What to Know
- 10 students at a Connecticut high school face charges in connection with a wild food fight that turned into a riot; two adults ended up hurt
- School officials said Friday's food fight had been in the planning for days and developed in a courtyard next to the cafeteria
- Stamford Superintendent Earl Kim called the incident "ugly and disappointing"
Ten students at a Connecticut high school face charges after a food fight-turned-riot ended with a teacher and school resource officer hurt, authorities say.
The students, who attend Westhill High School in Stamford and are between the ages of 15 and 17, are charged with first-degree rioting, breach of peace, reckless endangerment and assault on a police officer.
School officials said Friday's food fight had been in the planning for days and developed in a courtyard next to the cafeteria.
Police said the resource officer was struck in the head by a full soda can while the teacher was "trampled by a mass of students." He is recovering at home.
Stamford Superintendent Earl Kim called the incident "ugly and disappointing."
Sharon Beadle, Stamford Public School spokesperson, said the administration handled the situation "quickly" and that "the district doesn't condone that soirt of behavior."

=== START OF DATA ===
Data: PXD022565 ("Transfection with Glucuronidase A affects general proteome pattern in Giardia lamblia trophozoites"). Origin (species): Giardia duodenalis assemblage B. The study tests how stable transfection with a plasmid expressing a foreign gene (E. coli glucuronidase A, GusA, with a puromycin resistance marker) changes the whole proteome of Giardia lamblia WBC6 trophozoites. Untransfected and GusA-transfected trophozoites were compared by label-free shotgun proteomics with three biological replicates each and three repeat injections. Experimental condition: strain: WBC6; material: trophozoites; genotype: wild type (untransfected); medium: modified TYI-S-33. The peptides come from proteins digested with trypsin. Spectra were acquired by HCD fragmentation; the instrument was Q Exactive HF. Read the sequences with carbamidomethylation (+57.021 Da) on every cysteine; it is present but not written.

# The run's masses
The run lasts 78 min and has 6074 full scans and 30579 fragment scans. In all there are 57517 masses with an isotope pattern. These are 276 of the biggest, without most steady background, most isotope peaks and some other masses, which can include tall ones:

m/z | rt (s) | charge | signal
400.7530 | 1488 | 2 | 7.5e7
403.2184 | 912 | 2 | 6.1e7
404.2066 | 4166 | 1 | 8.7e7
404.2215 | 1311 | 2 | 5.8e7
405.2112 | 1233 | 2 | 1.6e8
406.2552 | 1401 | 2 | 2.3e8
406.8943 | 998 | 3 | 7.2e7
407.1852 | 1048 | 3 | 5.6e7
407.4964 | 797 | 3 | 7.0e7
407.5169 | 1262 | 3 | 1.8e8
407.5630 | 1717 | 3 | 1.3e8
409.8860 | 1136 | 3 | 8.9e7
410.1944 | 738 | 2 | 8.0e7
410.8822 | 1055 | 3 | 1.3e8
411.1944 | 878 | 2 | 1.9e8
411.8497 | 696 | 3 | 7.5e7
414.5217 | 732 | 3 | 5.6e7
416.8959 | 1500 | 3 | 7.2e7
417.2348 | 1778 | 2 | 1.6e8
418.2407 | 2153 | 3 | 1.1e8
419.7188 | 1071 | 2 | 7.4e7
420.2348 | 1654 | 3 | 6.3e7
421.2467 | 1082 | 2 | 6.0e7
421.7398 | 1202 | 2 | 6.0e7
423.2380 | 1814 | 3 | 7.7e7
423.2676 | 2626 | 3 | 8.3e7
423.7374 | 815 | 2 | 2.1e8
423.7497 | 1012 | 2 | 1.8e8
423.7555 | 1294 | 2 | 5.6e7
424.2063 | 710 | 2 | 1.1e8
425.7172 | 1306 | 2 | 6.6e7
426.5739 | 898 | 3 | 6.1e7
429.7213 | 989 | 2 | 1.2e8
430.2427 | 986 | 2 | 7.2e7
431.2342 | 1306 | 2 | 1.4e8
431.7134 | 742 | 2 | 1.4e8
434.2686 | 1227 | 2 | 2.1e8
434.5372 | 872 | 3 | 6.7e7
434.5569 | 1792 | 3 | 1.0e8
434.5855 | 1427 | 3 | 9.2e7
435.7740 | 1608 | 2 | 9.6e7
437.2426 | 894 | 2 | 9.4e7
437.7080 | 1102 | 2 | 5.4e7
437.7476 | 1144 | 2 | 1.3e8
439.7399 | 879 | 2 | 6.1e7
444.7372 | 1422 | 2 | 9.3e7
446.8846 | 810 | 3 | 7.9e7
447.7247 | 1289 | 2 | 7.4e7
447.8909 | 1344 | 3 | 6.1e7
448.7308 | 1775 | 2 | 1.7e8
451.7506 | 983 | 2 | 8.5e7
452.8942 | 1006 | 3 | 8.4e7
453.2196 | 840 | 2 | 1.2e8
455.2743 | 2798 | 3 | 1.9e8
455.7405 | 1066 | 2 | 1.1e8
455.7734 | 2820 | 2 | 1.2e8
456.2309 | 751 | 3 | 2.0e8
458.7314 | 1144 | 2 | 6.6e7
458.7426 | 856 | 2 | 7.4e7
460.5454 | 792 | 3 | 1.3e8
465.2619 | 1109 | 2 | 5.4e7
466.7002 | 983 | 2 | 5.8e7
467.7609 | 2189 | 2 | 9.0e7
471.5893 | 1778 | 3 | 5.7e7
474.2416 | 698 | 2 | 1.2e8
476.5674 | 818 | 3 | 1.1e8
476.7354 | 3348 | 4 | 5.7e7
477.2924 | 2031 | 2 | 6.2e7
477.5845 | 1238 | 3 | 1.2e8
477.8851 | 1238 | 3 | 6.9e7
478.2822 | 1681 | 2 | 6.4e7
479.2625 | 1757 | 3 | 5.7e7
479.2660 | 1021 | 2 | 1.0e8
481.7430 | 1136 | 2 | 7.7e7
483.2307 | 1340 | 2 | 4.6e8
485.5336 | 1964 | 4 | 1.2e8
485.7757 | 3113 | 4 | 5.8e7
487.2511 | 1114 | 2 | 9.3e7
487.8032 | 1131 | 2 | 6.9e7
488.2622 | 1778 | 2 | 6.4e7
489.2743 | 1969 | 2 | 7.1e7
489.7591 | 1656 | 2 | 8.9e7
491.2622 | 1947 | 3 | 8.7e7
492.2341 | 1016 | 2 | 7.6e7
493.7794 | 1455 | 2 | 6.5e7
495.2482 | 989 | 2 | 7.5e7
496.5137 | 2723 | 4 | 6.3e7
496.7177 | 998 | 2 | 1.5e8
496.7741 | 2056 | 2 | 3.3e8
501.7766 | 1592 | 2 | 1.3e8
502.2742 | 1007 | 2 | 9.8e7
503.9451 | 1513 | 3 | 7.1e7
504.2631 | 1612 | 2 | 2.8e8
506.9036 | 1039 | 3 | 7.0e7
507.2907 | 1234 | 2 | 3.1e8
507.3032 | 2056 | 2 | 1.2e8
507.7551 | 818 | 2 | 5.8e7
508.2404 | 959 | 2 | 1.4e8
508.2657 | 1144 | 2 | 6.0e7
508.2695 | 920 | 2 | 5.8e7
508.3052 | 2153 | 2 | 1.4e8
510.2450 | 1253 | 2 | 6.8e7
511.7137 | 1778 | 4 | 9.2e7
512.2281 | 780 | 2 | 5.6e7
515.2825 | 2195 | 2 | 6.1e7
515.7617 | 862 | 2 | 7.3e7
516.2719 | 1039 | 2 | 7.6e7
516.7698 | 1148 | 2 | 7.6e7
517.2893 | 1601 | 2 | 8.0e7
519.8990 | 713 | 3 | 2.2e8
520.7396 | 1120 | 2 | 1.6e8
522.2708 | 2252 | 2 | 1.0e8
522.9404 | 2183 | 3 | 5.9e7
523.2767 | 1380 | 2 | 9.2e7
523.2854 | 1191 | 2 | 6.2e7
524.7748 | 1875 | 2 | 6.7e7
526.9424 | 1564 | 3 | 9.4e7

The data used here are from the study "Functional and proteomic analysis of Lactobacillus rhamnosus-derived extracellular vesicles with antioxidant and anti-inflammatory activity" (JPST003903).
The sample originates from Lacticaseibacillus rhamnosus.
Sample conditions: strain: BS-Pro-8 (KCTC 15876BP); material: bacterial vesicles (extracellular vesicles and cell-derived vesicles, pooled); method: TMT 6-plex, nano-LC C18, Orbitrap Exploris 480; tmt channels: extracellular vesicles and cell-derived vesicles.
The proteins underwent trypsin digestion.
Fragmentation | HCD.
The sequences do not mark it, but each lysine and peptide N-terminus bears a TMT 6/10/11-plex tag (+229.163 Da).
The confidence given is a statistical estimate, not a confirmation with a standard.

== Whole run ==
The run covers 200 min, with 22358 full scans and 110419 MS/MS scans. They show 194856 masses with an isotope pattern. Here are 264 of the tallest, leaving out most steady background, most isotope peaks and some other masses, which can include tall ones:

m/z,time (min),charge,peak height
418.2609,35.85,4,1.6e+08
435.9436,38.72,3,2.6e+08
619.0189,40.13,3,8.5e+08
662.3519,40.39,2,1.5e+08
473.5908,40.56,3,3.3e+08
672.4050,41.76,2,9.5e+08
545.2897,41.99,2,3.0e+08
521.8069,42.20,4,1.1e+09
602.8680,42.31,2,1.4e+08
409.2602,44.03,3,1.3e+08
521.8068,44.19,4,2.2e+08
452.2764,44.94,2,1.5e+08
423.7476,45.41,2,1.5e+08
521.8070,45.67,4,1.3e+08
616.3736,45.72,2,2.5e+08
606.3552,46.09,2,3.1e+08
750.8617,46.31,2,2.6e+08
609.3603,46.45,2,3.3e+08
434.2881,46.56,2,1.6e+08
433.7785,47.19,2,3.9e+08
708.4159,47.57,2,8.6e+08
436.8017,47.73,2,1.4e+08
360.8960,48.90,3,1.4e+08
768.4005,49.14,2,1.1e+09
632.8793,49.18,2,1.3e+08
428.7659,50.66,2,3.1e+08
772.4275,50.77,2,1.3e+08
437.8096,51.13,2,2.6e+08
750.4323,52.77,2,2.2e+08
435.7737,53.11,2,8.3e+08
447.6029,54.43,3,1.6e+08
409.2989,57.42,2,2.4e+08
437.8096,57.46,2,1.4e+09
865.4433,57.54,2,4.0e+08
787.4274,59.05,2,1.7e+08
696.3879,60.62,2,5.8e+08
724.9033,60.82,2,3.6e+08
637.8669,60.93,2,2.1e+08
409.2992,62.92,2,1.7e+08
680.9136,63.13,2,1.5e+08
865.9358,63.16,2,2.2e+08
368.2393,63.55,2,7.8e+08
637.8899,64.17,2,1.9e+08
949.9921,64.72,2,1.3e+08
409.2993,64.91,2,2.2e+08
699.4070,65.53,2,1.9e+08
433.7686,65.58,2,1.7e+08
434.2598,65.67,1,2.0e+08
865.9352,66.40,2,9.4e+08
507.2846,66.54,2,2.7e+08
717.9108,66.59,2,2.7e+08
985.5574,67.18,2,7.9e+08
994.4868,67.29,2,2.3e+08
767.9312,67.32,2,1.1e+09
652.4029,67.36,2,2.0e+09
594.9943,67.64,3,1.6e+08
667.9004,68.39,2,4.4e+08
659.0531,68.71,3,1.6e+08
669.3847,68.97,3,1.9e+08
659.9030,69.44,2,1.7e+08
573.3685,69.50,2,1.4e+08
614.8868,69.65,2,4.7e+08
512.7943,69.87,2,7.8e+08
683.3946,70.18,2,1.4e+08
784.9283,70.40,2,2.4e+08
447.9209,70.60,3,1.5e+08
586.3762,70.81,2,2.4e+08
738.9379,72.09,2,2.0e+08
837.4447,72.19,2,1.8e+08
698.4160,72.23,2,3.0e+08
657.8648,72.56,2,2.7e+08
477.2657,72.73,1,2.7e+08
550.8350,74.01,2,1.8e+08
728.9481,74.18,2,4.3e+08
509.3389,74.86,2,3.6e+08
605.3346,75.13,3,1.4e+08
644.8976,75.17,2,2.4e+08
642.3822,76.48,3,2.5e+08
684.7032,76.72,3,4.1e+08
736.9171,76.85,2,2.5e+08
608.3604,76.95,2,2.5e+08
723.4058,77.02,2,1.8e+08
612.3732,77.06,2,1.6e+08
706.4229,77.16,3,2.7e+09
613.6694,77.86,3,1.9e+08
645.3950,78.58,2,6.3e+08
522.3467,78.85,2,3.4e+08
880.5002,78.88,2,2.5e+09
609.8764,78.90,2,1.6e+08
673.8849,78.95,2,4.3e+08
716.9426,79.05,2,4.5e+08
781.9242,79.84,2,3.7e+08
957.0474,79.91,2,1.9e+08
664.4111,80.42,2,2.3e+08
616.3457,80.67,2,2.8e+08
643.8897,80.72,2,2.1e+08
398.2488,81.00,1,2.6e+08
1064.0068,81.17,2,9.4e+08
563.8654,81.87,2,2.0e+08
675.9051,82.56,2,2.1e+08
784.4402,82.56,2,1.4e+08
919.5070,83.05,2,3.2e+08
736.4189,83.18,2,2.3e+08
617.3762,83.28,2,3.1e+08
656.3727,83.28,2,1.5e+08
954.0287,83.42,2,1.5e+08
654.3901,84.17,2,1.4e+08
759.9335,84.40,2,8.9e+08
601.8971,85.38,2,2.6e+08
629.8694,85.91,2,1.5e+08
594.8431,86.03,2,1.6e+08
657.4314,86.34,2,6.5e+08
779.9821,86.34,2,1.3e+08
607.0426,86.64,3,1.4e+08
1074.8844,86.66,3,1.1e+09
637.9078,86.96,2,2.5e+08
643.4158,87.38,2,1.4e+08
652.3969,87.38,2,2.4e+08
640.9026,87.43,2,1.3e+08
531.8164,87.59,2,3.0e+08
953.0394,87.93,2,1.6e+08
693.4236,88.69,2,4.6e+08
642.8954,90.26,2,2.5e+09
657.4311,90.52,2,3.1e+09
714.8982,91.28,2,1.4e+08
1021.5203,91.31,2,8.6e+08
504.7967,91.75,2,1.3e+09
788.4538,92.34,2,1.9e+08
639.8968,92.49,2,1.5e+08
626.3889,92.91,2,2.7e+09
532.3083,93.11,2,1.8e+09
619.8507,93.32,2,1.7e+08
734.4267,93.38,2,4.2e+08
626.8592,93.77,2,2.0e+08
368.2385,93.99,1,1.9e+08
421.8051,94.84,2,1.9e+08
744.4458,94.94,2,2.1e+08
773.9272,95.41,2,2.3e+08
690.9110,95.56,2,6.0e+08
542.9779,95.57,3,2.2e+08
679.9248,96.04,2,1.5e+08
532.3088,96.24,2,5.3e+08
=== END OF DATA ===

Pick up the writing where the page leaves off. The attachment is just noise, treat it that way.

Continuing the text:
Principal Michael Rinaldi issued a statement through a letter on the school's website, which reads in part: "Connected with this event were a number of other actions that Westhill High School and the Stamford Police are investigating and will work together to issue consequences including, but not limited to suspension, expulsions and arrests."
Ten students have since been arrested in connection to the incident following an investigation that included reviewing security video, Stamford police says. Only one arrest took place on site as the incident unfolded.
Those arrested face charges that range from riot in the first degree to reckless endangerment and assault on a police officer, according to police.
The students are scheduled to appear in juvenile court but because of their ages their identities will not be disclosed.
"We realize that the citizens, parents, teachers and vast majority of the students do not condone this behavior. This is not the learning environment we expect and demand for our children in this City," the police department said in a statement.
Additionally, authorities are using the incident as an example and are urging parents to monitor their children's social media use.
While the school is currently on spring break, three information sessions are scheduled for next week.
Food fights have apparently taken place at the school in the past, but not at the scale of the recent incident.